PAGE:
Young athletes need parents who are well-grounded and lead their sons and daughters towards that healthy understanding of what life is all about. Sometimes warped young people are the direct result of having parents who were already twisted in their priorities !

And so I wrote a fictional story about a kid who understood that making a free throw wasn’t as important as his friendship with the seventh grade neighbor boy who had always been made to feel he wasn’t good enough.

I wrote a book about a young man who held the idea of being a team as being more important, win-or-lose, than being the star of a team.

I wrote a book about a new kid in a place of unwritten traditions and practices who lives a life that has been planted with humility and fertilized with grace. I’m hoping that in the future I will meet that young man often and each day, whether it be a court, a field, a stage, or a track.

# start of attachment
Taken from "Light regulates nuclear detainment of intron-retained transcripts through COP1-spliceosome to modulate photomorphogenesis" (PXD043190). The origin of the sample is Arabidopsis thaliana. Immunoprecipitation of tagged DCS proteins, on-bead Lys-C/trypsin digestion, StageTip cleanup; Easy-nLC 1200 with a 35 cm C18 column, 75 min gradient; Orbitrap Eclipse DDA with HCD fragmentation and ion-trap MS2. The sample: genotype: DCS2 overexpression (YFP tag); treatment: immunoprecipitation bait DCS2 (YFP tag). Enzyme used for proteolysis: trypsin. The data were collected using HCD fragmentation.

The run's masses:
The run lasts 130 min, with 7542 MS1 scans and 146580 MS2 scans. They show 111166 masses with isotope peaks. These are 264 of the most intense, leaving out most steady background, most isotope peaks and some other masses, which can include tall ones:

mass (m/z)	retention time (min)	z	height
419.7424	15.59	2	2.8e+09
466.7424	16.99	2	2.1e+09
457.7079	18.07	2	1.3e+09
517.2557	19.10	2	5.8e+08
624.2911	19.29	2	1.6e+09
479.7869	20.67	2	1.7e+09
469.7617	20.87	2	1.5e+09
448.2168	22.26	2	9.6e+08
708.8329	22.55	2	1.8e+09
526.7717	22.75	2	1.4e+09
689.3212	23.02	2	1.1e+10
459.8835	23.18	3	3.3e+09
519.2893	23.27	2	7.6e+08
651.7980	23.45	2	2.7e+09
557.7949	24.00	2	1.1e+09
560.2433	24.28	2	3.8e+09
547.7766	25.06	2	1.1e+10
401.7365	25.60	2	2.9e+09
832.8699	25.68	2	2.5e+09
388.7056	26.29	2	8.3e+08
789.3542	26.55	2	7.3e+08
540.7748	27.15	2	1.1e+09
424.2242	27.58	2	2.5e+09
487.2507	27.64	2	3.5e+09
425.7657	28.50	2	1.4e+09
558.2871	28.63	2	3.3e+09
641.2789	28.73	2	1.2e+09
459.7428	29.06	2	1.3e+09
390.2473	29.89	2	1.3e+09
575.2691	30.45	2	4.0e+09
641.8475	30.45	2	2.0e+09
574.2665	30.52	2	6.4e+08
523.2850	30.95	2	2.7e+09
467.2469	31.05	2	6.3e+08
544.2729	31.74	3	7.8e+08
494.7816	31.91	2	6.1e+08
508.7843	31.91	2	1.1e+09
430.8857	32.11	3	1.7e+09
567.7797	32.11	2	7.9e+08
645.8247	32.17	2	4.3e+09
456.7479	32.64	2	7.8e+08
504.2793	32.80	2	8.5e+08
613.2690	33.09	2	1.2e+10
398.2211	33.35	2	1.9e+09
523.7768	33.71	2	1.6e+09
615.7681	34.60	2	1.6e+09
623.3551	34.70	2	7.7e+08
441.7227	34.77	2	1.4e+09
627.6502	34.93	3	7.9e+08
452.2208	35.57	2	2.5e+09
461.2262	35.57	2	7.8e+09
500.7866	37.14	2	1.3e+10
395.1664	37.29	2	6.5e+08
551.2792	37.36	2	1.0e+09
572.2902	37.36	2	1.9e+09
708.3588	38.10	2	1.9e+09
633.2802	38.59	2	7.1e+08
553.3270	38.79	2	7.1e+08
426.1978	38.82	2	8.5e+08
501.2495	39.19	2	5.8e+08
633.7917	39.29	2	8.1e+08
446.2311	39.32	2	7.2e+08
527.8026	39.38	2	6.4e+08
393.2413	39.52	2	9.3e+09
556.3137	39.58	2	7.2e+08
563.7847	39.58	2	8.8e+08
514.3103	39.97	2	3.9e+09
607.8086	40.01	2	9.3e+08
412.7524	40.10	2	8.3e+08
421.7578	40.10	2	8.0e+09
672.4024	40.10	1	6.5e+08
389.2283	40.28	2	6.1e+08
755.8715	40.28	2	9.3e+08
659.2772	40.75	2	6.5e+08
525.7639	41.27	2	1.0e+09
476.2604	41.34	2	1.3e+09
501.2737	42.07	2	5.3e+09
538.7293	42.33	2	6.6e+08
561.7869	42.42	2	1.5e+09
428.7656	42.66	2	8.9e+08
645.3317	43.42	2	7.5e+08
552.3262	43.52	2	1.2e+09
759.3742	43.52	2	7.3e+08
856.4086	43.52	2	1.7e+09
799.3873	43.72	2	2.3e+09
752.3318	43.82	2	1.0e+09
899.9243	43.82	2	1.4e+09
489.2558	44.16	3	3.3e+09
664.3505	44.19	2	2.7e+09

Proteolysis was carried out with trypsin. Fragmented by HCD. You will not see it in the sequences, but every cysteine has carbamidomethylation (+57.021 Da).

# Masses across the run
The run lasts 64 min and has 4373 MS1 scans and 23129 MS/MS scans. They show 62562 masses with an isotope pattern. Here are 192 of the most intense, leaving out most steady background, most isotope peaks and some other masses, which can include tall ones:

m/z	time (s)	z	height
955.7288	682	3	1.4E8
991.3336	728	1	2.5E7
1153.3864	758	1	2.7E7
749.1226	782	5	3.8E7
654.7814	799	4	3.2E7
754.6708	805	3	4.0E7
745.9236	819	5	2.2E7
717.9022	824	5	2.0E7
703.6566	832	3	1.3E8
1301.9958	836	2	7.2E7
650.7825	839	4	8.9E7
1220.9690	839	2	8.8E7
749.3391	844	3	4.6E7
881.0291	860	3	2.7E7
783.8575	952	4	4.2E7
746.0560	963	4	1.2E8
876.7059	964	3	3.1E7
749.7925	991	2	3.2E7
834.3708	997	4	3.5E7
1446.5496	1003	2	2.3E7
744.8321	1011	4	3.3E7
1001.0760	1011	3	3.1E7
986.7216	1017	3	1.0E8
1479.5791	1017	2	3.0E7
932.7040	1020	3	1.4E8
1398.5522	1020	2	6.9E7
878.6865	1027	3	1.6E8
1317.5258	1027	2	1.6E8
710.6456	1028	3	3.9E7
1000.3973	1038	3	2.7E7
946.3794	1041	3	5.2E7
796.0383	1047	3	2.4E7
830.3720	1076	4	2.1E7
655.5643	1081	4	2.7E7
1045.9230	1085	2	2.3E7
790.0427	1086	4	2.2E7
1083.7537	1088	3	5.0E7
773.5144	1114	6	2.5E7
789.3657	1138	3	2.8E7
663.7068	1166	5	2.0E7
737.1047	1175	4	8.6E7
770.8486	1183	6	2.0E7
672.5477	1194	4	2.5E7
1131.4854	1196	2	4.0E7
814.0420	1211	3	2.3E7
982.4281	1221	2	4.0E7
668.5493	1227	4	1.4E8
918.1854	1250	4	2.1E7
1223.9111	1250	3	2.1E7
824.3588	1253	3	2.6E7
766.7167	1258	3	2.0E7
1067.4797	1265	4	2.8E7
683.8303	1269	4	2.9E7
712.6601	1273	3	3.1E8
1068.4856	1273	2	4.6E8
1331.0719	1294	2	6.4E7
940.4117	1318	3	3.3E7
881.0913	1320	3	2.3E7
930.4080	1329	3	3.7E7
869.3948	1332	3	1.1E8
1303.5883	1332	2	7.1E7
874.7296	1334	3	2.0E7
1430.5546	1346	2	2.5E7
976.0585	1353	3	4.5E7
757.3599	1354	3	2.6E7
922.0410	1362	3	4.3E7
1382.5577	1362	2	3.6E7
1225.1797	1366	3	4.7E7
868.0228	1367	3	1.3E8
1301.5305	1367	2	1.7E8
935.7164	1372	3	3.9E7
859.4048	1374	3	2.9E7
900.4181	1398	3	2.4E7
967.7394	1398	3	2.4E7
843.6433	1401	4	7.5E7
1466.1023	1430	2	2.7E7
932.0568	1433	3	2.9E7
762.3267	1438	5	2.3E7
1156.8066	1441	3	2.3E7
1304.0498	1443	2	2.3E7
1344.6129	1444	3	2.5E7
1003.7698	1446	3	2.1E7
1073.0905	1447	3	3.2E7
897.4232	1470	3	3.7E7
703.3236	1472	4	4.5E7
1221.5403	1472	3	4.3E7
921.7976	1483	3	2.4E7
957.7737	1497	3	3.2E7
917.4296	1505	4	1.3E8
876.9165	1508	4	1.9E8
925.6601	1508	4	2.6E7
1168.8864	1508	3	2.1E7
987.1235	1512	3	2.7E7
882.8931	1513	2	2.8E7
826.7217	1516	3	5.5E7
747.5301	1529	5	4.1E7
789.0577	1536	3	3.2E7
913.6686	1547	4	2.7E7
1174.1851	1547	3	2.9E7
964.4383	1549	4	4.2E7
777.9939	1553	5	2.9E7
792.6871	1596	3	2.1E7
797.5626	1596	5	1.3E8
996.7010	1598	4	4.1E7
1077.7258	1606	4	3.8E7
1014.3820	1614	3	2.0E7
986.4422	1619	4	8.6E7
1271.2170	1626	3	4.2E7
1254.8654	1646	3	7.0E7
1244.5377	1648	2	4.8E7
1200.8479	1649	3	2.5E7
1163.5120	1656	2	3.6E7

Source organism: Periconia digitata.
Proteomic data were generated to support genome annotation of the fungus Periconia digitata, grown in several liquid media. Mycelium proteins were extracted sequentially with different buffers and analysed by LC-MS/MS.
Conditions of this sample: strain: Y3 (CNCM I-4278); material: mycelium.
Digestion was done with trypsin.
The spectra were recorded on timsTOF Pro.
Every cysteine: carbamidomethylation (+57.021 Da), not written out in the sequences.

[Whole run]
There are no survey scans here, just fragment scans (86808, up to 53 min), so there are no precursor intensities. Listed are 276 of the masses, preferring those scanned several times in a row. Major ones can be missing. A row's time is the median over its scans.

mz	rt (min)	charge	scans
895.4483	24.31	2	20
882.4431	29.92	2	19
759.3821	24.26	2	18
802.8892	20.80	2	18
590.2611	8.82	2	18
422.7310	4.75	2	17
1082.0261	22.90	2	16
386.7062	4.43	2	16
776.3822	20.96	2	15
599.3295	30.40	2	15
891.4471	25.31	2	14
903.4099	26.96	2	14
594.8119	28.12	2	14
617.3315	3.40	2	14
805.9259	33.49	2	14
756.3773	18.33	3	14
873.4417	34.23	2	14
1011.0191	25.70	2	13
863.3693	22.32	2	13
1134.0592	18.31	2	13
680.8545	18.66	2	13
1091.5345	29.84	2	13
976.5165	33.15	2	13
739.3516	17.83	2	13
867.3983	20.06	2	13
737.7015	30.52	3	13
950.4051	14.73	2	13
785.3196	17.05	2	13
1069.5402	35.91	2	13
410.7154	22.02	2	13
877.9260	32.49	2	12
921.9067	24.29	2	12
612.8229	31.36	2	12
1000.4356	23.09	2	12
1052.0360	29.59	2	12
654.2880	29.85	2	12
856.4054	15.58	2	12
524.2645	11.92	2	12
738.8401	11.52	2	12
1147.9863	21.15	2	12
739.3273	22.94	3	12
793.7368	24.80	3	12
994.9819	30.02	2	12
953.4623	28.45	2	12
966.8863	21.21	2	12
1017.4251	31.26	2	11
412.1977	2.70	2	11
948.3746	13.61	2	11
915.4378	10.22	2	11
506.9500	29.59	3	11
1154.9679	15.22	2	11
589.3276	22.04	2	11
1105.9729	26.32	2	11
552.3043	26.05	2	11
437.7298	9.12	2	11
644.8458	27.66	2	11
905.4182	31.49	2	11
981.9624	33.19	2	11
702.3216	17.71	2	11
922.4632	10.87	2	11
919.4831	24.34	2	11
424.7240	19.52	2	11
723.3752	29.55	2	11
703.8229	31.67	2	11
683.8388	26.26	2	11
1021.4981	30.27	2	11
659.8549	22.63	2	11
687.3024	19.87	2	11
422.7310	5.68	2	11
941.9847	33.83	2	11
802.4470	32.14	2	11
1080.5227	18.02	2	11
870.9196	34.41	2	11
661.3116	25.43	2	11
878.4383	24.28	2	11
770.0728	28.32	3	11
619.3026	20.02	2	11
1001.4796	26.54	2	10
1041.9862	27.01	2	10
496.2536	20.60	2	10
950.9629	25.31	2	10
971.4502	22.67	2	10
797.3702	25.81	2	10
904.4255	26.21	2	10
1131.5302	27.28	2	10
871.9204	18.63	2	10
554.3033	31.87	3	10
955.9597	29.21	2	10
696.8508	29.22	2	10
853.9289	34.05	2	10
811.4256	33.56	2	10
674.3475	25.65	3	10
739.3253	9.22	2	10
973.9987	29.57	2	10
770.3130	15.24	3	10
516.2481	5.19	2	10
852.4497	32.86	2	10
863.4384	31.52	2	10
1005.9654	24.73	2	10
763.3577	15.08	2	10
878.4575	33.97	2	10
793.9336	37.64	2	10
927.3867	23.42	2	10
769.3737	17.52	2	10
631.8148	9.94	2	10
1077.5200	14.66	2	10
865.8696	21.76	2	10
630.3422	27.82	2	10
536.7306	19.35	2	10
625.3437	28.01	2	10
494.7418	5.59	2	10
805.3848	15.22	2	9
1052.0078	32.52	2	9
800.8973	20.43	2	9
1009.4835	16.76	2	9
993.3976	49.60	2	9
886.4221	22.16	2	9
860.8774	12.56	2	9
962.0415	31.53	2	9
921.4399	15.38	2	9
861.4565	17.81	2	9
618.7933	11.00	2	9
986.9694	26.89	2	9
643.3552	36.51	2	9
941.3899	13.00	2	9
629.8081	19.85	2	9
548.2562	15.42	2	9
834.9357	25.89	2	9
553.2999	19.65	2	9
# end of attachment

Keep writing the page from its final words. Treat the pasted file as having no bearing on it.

Coaching Twelve Year Old Football Rookies

August 31, 2016

WORDS FROM W.W.                                                             August 31, 2016

                          

Yesterday was the first game for the Timberview Middle School Timberwolves 7th Grade football team. Thirty-one excited twelve year olds boarded the yellow school bus for the slow forty minute ride to one of the southern schools in our league. Most of them even had their uniforms on correctly!

With their blue game pants and blue jerseys on this is still the greenest group of kids I’ve ever coached! Most of them are more familiar with Madden 2016 than what a Spread Formation looks like. There are some powerful thumbs in this group, but have them drop and do push-ups and you quickly realize that the power begins and ends in the big digits.